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Rep. Ted James, D-Baton Rouge, right, is consoled by Rep. Malinda White, D-Bogalusa, after the vote. James wept after hearing the vote outcome as the House Civil Law and Procedure Committee took up police reform with HB51 Wednesday June 17, 2020, in Baton Rouge, La. The measure failed on a vote of 7-9.

Despite angry comments at the end of the debate, the Louisiana House on Wednesday overwhelmingly endorsed a plan to study police practices statewide and all but guaranteed final approval of the proposal.

The vote was 99-0, returning the measure to the state Senate for consideration of the changes.

The Senate earlier approved a similar version of the proposal 34-0.

Most of the House discussion was tame after private talks earlier in the day among Rep. Ted James, D-Baton Rouge, House sponsor, House Majority Leader Blake Miguez, R-Erath and others.

Both sides agreed to remove an earlier sticking point – references in the resolution to George Floyd, the Black man in Minneapolis who died last month after a White police officer held him on the ground with his knee on his neck for nearly eight minutes. 

But the placid discussion turned angry in the suddenly hushed House when state Rep. Tony Bacala, R-Prairieville cited statistics that he said show far more White people than Black people die at the hands of police officers, and that police officers die at much higher rates than both White and Black citizens.

"If we are going to have the conversation let's make sure we are going to have the conversation," Bacala told the House. "Let's not limit what we are going to speak about."

A visibly agitated James then responded that backers of the resolution agreed before the debate not to go into details of their complaints. "But since we are here I ain't going to run from it," he said.

"If we wanted to fully have the conversation we shouldn't have watered down the bill," James said, a reference to the removal of the George Floyd language and another line that said Black men are three times more likely than White men to be killed by police.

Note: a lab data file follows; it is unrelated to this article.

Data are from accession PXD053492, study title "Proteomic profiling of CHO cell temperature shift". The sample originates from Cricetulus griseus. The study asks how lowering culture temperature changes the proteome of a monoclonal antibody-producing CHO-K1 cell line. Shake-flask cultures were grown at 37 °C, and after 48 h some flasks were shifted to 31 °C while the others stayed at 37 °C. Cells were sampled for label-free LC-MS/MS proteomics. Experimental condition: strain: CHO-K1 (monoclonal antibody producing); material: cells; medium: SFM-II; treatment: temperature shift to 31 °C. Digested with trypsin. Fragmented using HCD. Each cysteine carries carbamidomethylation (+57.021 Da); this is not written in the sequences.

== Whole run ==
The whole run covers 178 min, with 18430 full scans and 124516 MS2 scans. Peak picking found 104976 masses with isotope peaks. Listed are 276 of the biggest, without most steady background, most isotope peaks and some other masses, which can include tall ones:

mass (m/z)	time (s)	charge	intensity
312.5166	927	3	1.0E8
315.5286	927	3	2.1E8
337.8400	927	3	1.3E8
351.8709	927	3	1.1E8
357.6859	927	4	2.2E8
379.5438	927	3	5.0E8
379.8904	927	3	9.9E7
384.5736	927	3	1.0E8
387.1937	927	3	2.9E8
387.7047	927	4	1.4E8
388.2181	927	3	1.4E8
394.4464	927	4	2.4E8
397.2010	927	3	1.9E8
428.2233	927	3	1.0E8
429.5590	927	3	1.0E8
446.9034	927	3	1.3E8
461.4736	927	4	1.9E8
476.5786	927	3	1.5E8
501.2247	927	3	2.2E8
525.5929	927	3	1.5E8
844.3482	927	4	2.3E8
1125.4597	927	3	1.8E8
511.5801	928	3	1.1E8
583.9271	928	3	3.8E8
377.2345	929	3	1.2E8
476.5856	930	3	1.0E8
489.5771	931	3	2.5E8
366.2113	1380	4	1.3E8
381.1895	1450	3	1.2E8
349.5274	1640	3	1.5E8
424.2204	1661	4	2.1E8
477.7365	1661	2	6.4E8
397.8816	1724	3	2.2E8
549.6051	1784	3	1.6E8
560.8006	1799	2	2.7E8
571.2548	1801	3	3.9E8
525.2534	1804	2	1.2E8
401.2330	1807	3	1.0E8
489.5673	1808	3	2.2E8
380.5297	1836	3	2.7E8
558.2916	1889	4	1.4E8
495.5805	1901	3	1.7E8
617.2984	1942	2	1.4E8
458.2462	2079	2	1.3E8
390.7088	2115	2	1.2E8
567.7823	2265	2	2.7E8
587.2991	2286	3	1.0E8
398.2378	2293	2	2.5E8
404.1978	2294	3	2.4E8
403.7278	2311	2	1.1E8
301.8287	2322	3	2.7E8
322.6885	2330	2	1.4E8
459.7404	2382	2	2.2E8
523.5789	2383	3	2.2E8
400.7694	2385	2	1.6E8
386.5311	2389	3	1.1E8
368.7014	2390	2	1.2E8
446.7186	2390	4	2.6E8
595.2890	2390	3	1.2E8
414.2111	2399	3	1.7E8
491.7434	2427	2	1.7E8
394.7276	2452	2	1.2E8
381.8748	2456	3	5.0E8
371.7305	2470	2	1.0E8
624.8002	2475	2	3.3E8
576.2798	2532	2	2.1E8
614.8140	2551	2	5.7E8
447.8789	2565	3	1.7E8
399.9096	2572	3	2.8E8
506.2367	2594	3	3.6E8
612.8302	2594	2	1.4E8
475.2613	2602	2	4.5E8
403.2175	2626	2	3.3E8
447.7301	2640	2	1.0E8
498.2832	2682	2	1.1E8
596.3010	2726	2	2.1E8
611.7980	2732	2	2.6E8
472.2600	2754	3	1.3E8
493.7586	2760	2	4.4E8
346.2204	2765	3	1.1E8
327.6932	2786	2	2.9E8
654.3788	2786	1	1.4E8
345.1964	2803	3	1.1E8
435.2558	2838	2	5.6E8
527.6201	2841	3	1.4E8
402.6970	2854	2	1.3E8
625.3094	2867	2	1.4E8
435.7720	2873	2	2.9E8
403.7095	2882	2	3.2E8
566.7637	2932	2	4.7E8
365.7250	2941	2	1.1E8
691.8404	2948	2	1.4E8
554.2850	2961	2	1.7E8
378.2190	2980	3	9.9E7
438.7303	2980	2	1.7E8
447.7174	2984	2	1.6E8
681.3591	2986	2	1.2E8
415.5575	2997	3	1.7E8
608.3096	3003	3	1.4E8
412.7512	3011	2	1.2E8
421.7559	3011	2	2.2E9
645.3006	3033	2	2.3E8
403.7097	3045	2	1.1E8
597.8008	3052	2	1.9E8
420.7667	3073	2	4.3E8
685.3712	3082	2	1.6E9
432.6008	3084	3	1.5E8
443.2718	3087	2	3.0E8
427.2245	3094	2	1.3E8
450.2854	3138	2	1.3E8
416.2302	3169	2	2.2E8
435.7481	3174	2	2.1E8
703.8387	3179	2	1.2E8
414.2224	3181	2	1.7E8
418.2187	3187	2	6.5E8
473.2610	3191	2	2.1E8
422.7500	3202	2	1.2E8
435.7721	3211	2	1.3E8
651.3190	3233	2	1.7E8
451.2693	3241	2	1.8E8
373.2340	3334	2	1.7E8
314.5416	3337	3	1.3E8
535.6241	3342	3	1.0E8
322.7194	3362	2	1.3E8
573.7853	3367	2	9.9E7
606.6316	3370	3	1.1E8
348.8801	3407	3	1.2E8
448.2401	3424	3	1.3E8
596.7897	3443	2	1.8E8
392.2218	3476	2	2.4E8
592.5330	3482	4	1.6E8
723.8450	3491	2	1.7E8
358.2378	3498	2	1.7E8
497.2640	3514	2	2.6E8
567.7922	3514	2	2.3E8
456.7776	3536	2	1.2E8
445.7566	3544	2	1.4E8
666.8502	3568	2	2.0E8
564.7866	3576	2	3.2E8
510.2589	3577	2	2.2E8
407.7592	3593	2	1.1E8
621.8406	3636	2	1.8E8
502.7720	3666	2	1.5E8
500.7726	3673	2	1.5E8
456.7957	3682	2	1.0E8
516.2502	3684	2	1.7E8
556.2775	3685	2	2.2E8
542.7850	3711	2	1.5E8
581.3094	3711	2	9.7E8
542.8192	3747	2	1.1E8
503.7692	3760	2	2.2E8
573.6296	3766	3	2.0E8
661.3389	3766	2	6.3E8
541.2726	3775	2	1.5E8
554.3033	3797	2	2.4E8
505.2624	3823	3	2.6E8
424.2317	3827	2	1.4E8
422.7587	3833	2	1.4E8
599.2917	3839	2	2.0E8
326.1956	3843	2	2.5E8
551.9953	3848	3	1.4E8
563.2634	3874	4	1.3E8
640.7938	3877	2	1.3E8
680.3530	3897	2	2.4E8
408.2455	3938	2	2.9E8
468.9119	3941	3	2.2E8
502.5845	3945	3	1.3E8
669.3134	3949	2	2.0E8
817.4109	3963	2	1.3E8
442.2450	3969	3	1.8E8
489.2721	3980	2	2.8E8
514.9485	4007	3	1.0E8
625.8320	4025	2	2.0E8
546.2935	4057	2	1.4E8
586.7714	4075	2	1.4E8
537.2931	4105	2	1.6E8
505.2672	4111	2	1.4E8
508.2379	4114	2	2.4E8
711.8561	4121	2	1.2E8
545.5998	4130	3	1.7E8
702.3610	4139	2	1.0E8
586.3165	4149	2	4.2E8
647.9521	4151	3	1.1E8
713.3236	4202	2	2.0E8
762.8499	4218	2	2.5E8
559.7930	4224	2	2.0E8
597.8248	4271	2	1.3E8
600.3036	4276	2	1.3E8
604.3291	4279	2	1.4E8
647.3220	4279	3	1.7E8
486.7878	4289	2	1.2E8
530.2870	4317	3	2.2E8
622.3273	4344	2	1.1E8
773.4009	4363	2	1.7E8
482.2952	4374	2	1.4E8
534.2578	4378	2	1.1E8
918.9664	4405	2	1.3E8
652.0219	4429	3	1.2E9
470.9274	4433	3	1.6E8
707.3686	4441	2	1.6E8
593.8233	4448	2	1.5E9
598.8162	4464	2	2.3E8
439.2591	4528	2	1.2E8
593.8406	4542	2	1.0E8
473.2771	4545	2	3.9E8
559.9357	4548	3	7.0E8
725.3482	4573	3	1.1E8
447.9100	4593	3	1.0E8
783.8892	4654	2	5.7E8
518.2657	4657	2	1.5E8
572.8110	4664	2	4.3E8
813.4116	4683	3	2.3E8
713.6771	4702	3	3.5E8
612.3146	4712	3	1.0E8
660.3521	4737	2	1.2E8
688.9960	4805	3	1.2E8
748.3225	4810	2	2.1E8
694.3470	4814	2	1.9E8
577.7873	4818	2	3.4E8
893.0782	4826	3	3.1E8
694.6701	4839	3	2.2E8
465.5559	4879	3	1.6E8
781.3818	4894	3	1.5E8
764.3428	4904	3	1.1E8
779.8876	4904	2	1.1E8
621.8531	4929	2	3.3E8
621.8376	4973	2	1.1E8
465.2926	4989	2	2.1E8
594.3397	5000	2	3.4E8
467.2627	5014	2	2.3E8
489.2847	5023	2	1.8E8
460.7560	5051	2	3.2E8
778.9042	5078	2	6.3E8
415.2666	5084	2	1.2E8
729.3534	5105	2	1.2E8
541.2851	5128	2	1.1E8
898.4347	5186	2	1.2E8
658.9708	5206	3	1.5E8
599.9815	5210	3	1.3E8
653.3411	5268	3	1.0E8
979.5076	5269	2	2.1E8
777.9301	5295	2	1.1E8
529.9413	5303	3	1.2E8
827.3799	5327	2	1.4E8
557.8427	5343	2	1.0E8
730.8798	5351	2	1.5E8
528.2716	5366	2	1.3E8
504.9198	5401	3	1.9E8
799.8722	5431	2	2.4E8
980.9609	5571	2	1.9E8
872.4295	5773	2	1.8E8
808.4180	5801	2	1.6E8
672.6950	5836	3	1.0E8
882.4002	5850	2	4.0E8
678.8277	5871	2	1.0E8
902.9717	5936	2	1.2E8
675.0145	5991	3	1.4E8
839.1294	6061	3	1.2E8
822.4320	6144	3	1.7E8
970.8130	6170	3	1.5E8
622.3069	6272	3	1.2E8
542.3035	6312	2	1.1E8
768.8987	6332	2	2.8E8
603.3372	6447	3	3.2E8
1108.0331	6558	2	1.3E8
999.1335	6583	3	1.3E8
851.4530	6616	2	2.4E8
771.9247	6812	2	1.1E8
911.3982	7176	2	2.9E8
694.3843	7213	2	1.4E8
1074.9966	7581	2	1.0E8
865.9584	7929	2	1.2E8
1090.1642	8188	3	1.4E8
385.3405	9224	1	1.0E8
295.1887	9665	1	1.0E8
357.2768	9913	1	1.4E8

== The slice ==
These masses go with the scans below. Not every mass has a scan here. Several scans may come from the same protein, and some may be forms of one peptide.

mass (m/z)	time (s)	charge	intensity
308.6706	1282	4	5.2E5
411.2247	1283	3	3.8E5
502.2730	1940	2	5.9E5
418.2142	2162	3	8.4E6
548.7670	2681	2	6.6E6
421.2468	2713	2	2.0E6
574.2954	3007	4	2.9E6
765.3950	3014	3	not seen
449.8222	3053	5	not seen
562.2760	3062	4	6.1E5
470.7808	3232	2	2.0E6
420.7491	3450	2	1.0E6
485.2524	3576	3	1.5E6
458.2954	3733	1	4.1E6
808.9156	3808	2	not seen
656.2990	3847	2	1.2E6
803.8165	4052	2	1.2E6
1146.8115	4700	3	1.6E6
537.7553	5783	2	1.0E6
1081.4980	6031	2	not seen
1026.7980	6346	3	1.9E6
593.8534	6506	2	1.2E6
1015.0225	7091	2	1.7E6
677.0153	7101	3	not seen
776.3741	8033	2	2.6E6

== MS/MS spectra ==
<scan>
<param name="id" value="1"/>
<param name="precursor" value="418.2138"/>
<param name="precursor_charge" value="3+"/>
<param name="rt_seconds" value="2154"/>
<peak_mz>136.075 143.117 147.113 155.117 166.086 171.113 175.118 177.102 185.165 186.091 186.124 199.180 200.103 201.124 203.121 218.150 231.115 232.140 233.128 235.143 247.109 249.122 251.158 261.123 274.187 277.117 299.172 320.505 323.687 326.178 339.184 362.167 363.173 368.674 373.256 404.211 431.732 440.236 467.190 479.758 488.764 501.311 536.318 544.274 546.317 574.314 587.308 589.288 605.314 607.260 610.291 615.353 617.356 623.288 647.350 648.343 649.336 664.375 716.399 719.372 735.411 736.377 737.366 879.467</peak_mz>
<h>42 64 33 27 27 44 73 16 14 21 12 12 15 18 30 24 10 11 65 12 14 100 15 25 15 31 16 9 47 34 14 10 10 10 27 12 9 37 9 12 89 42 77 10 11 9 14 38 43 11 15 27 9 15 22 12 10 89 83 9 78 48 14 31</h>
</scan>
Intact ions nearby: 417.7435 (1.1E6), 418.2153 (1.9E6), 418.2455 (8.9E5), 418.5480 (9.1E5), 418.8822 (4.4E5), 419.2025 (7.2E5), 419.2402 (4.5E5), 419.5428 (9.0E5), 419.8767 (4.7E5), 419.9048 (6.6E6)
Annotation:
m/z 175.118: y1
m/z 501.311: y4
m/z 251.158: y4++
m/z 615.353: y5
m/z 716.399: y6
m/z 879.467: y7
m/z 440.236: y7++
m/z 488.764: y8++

He said the resolution "could have had five pages of names" of Black people killed by police.

James also said he has been pepper sprayed by a White police officer while handcuffed and was quizzed by police when he was simply standing outside a barber shop on Nicholson Avenue with four other Black men.

"I didn't want to do this," James said. "And I agreed not to do this. But since there is an ask to talk about the entire issue let's talk about the entire issue."

He said it is not uncommon for police officers to land a "taxpayer funded vacation" after they are involved in shootings involving Black citizens.

Earlier in the special session language citing Floyd's death was stripped from a separate proposal by James in committee, and he later shelved the measure in favor of the Senate-passed resolution by Sen. Cleo Fields, D-Baton Rouge.

On Wednesday the Floyd citation was removed as part of what James called an effort to craft language "that everyone is comfortable with."

After the vote Bacala, a retired sheriff's deputy, told the House he was not a party to private talks on the legislation earlier in the day. "Rep. James, if you are offended by the comments I apologize. But I was not made aware that we were not allowed to extend the dissertation on this matter," he said.

The legislation would set up a 25-member task force that would launch hearings no later than Aug. 15 and make recommendations to the Legislature.

The panel would be called the Police Training, Screening and De-escalation Task Force.

Issues for study would include racial bias recognition, misconduct, use of force and "identifying and eliminating bad actors."

Rep. C. Denise Marcelle, D-Baton Rouge, praised the resolution and noted that support crossed both party and racial lines.

Fields, chief sponsor of the study group, has said the task force is a forerunner to a bill he will file later this year or in 2021 to revamp police departments, including a requirement that police officers undergo psychological analysis, a ban on the use of choke-holds and linking police pay hikes to how departments perform.

The task force includes state lawmakers, peace officers, criminal justice and social worker professors from LSU and Southern, the president of the Louisiana Sheriffs Association and college students.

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